Afghan female students drop out over dress codes
In its latest report, Human Rights Watch (HRW) said that due to the imposition of new restrictions on the dress of female students and teachers in some provinces of Afghanistan, some students have dropped out of school.
According to the report, the Taliban closed a school in Balkh province for several days after some students had their faces uncovered.
According to a school official, the Taliban demanded the dismissal of a teacher for her “immodest” outfit.
Another school now has a teacher responsible for “preventing vice and promoting virtue”, according to the HRW report.
“The hijab requirements are getting stricter and stricter,” said a teacher, adding, “They (the Taliban) have spies to record and report… If students or teachers don’t follow their strict rules on of hijab, without any discussion, they dismiss the teachers and expel the students.
Heather Barr, associate director of women’s rights at HRW, said: “The Taliban are imposing increasingly strict dress codes on students and teachers and are enforcing those dress codes by expelling students, firing teachers and even shutting down the whole school.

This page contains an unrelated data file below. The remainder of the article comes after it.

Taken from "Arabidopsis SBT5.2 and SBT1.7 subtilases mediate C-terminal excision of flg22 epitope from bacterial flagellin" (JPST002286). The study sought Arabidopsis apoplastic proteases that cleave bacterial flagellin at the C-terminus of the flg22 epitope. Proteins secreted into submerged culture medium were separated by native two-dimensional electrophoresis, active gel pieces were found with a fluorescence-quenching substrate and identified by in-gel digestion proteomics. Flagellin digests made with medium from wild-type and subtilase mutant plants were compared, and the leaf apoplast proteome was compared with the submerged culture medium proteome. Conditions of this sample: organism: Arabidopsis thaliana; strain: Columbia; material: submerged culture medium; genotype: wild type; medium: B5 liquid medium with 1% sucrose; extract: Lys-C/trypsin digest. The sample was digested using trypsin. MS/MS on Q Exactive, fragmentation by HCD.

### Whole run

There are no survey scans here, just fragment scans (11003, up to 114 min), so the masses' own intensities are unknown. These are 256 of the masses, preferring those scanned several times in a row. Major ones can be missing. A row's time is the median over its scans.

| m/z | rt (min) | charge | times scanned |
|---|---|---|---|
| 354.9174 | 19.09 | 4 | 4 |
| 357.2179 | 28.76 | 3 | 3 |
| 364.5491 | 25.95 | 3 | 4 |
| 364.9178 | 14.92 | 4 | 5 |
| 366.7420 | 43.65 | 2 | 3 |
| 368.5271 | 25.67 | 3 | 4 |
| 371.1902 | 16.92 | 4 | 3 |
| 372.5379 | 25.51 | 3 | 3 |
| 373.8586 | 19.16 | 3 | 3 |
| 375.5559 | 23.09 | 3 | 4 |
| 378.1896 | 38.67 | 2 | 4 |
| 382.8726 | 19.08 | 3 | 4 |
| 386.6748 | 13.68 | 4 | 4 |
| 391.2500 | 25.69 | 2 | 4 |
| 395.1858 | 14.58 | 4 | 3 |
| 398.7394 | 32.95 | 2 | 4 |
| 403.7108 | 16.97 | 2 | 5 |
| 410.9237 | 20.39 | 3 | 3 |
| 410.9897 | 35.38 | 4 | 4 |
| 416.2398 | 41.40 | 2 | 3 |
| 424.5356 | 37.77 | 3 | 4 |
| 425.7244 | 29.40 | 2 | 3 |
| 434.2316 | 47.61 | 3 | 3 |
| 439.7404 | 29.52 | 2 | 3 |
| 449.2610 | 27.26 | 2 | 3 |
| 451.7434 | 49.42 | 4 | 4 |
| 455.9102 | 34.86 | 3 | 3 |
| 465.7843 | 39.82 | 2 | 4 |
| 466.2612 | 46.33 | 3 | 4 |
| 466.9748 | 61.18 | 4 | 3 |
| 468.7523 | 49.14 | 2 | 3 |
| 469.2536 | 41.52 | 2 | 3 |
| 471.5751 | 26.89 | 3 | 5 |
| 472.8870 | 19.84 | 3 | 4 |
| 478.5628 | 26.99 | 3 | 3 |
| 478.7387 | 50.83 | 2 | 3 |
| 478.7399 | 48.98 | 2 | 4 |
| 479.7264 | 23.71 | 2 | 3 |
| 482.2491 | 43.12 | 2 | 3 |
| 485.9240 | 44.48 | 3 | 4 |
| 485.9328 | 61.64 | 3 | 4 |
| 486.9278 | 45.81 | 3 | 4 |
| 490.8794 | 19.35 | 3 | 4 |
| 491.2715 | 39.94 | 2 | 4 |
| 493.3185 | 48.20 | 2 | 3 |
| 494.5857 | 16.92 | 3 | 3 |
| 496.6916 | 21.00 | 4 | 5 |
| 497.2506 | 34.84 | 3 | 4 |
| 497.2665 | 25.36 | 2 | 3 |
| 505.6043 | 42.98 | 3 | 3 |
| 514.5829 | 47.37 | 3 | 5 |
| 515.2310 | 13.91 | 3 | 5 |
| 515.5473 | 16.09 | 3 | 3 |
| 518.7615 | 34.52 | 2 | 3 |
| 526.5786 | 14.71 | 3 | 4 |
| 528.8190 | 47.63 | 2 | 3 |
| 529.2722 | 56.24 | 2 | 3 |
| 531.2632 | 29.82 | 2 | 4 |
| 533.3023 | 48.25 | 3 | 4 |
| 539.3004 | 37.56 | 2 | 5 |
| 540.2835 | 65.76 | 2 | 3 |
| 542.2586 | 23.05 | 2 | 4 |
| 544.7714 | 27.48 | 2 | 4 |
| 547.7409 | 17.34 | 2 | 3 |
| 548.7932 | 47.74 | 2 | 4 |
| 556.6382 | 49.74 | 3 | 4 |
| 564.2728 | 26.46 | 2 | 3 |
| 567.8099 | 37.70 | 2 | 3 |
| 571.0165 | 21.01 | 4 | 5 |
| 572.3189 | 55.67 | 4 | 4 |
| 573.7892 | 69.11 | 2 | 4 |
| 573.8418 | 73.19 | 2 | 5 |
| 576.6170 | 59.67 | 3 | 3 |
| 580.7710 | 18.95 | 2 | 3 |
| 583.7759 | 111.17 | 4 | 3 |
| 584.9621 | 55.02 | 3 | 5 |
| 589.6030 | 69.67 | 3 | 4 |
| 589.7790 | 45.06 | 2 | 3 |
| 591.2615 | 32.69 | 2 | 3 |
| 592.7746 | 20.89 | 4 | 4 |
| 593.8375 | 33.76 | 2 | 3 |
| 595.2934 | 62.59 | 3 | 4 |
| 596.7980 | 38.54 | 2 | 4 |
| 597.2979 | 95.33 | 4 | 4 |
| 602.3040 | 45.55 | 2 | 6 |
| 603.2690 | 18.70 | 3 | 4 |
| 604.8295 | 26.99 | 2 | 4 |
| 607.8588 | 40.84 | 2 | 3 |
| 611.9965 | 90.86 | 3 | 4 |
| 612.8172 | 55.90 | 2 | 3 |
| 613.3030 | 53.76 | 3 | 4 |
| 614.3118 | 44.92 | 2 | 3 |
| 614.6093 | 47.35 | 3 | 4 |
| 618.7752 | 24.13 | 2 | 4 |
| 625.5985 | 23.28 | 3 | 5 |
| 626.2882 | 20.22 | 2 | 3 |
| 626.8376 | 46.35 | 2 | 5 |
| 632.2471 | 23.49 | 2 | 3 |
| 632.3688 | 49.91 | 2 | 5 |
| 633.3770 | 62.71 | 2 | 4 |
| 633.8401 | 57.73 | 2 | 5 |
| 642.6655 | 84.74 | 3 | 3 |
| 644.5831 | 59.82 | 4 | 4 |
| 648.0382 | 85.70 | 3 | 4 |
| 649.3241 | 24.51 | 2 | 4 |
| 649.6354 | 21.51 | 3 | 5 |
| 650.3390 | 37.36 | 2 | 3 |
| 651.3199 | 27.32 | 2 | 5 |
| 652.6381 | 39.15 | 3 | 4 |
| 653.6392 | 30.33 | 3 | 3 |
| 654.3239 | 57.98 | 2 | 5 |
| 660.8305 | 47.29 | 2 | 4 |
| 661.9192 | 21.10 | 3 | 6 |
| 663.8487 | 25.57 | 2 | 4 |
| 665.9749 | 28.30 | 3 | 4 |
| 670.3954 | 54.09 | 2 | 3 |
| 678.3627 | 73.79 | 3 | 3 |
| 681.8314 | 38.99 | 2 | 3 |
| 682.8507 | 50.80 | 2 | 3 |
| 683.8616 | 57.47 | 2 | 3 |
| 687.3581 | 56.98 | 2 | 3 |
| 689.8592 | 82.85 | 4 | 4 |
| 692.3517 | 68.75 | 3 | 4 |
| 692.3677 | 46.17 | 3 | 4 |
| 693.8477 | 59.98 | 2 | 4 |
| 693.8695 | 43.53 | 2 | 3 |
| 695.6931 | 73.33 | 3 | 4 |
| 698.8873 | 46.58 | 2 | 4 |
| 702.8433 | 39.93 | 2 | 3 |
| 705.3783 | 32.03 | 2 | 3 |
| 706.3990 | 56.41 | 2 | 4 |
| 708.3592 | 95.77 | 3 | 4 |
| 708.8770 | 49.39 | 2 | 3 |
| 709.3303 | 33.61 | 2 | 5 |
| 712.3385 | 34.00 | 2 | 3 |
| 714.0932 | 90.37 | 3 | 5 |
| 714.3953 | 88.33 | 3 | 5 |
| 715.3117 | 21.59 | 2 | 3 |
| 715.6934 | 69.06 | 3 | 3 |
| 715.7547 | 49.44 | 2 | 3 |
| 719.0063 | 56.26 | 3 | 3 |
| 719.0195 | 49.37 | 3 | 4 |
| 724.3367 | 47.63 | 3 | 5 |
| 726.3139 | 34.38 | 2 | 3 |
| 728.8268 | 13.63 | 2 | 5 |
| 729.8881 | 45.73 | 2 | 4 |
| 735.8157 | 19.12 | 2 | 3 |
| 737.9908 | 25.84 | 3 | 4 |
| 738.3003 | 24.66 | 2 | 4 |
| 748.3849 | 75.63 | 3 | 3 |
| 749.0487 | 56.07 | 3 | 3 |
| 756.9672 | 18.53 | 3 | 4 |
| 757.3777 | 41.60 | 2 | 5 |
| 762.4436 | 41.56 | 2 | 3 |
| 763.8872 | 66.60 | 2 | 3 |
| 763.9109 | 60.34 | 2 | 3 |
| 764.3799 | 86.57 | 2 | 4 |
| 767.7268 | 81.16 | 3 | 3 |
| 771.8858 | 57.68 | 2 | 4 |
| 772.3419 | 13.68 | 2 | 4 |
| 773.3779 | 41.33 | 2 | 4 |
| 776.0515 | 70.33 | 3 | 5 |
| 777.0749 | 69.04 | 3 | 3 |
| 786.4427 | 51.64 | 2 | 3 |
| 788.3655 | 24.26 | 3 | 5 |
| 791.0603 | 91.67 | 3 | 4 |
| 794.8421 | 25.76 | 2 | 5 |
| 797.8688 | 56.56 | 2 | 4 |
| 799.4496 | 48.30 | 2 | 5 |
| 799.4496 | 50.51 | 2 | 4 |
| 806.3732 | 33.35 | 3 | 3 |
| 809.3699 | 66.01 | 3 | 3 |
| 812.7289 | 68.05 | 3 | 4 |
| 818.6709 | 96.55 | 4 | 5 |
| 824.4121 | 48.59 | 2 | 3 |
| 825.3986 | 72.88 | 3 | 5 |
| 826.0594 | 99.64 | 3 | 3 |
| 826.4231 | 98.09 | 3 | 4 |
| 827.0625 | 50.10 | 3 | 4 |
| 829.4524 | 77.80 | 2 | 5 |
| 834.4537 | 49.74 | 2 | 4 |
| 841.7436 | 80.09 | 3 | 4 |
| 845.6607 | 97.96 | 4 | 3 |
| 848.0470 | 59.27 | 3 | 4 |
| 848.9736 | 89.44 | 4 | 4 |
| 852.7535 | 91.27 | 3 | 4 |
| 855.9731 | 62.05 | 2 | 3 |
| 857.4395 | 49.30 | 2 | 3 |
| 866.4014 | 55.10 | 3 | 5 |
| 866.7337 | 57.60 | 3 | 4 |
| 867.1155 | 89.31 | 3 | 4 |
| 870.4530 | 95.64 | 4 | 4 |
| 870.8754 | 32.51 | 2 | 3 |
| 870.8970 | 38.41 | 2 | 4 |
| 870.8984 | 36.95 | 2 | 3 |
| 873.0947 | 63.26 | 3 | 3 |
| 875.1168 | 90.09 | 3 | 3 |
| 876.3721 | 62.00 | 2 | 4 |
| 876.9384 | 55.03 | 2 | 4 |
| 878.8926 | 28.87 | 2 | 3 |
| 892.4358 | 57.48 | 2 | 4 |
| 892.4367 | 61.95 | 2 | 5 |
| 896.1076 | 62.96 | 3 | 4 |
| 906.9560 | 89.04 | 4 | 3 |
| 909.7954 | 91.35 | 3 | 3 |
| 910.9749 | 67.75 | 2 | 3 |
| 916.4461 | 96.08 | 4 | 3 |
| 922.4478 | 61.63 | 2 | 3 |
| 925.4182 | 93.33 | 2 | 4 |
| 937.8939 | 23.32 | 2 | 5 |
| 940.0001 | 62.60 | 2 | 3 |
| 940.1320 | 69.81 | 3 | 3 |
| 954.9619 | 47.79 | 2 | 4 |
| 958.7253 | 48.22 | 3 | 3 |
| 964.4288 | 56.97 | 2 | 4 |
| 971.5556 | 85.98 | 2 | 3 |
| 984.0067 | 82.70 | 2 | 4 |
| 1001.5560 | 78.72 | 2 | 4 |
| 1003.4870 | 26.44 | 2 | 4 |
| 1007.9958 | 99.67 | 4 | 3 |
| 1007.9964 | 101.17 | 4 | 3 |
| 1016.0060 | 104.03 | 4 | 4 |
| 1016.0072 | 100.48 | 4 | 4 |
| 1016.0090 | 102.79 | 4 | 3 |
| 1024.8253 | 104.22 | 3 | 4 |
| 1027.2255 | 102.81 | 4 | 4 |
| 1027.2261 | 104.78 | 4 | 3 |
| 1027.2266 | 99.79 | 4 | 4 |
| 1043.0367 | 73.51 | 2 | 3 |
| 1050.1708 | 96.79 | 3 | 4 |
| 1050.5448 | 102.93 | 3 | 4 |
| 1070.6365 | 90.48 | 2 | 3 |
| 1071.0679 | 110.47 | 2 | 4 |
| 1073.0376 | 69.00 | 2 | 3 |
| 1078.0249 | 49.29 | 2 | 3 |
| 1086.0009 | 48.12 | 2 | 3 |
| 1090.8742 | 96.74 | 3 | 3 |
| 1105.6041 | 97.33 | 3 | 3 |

“Students told us they thought it was a Taliban effort to convince them to leave school.”
Meanwhile, Rina Amiri, the US special representative for human rights and women in Afghanistan, criticized the closure of girls’ schools in Afghanistan, saying it was leading Afghanistan in a “negative direction”. “TOLO News reported.
“The situation of women and children continues to move in a very negative direction. The longer this continues without a vigorous Taliban response, the more devastating consequences the country will suffer,” Amiri said.
But the Ministry of Education has said it is ready to open schools for girls beyond sixth grade if leaders require it.
In addition to global reactions, the ban on girls’ schooling beyond sixth grade has drawn widespread reactions from politicians, civil society activists and religious scholars.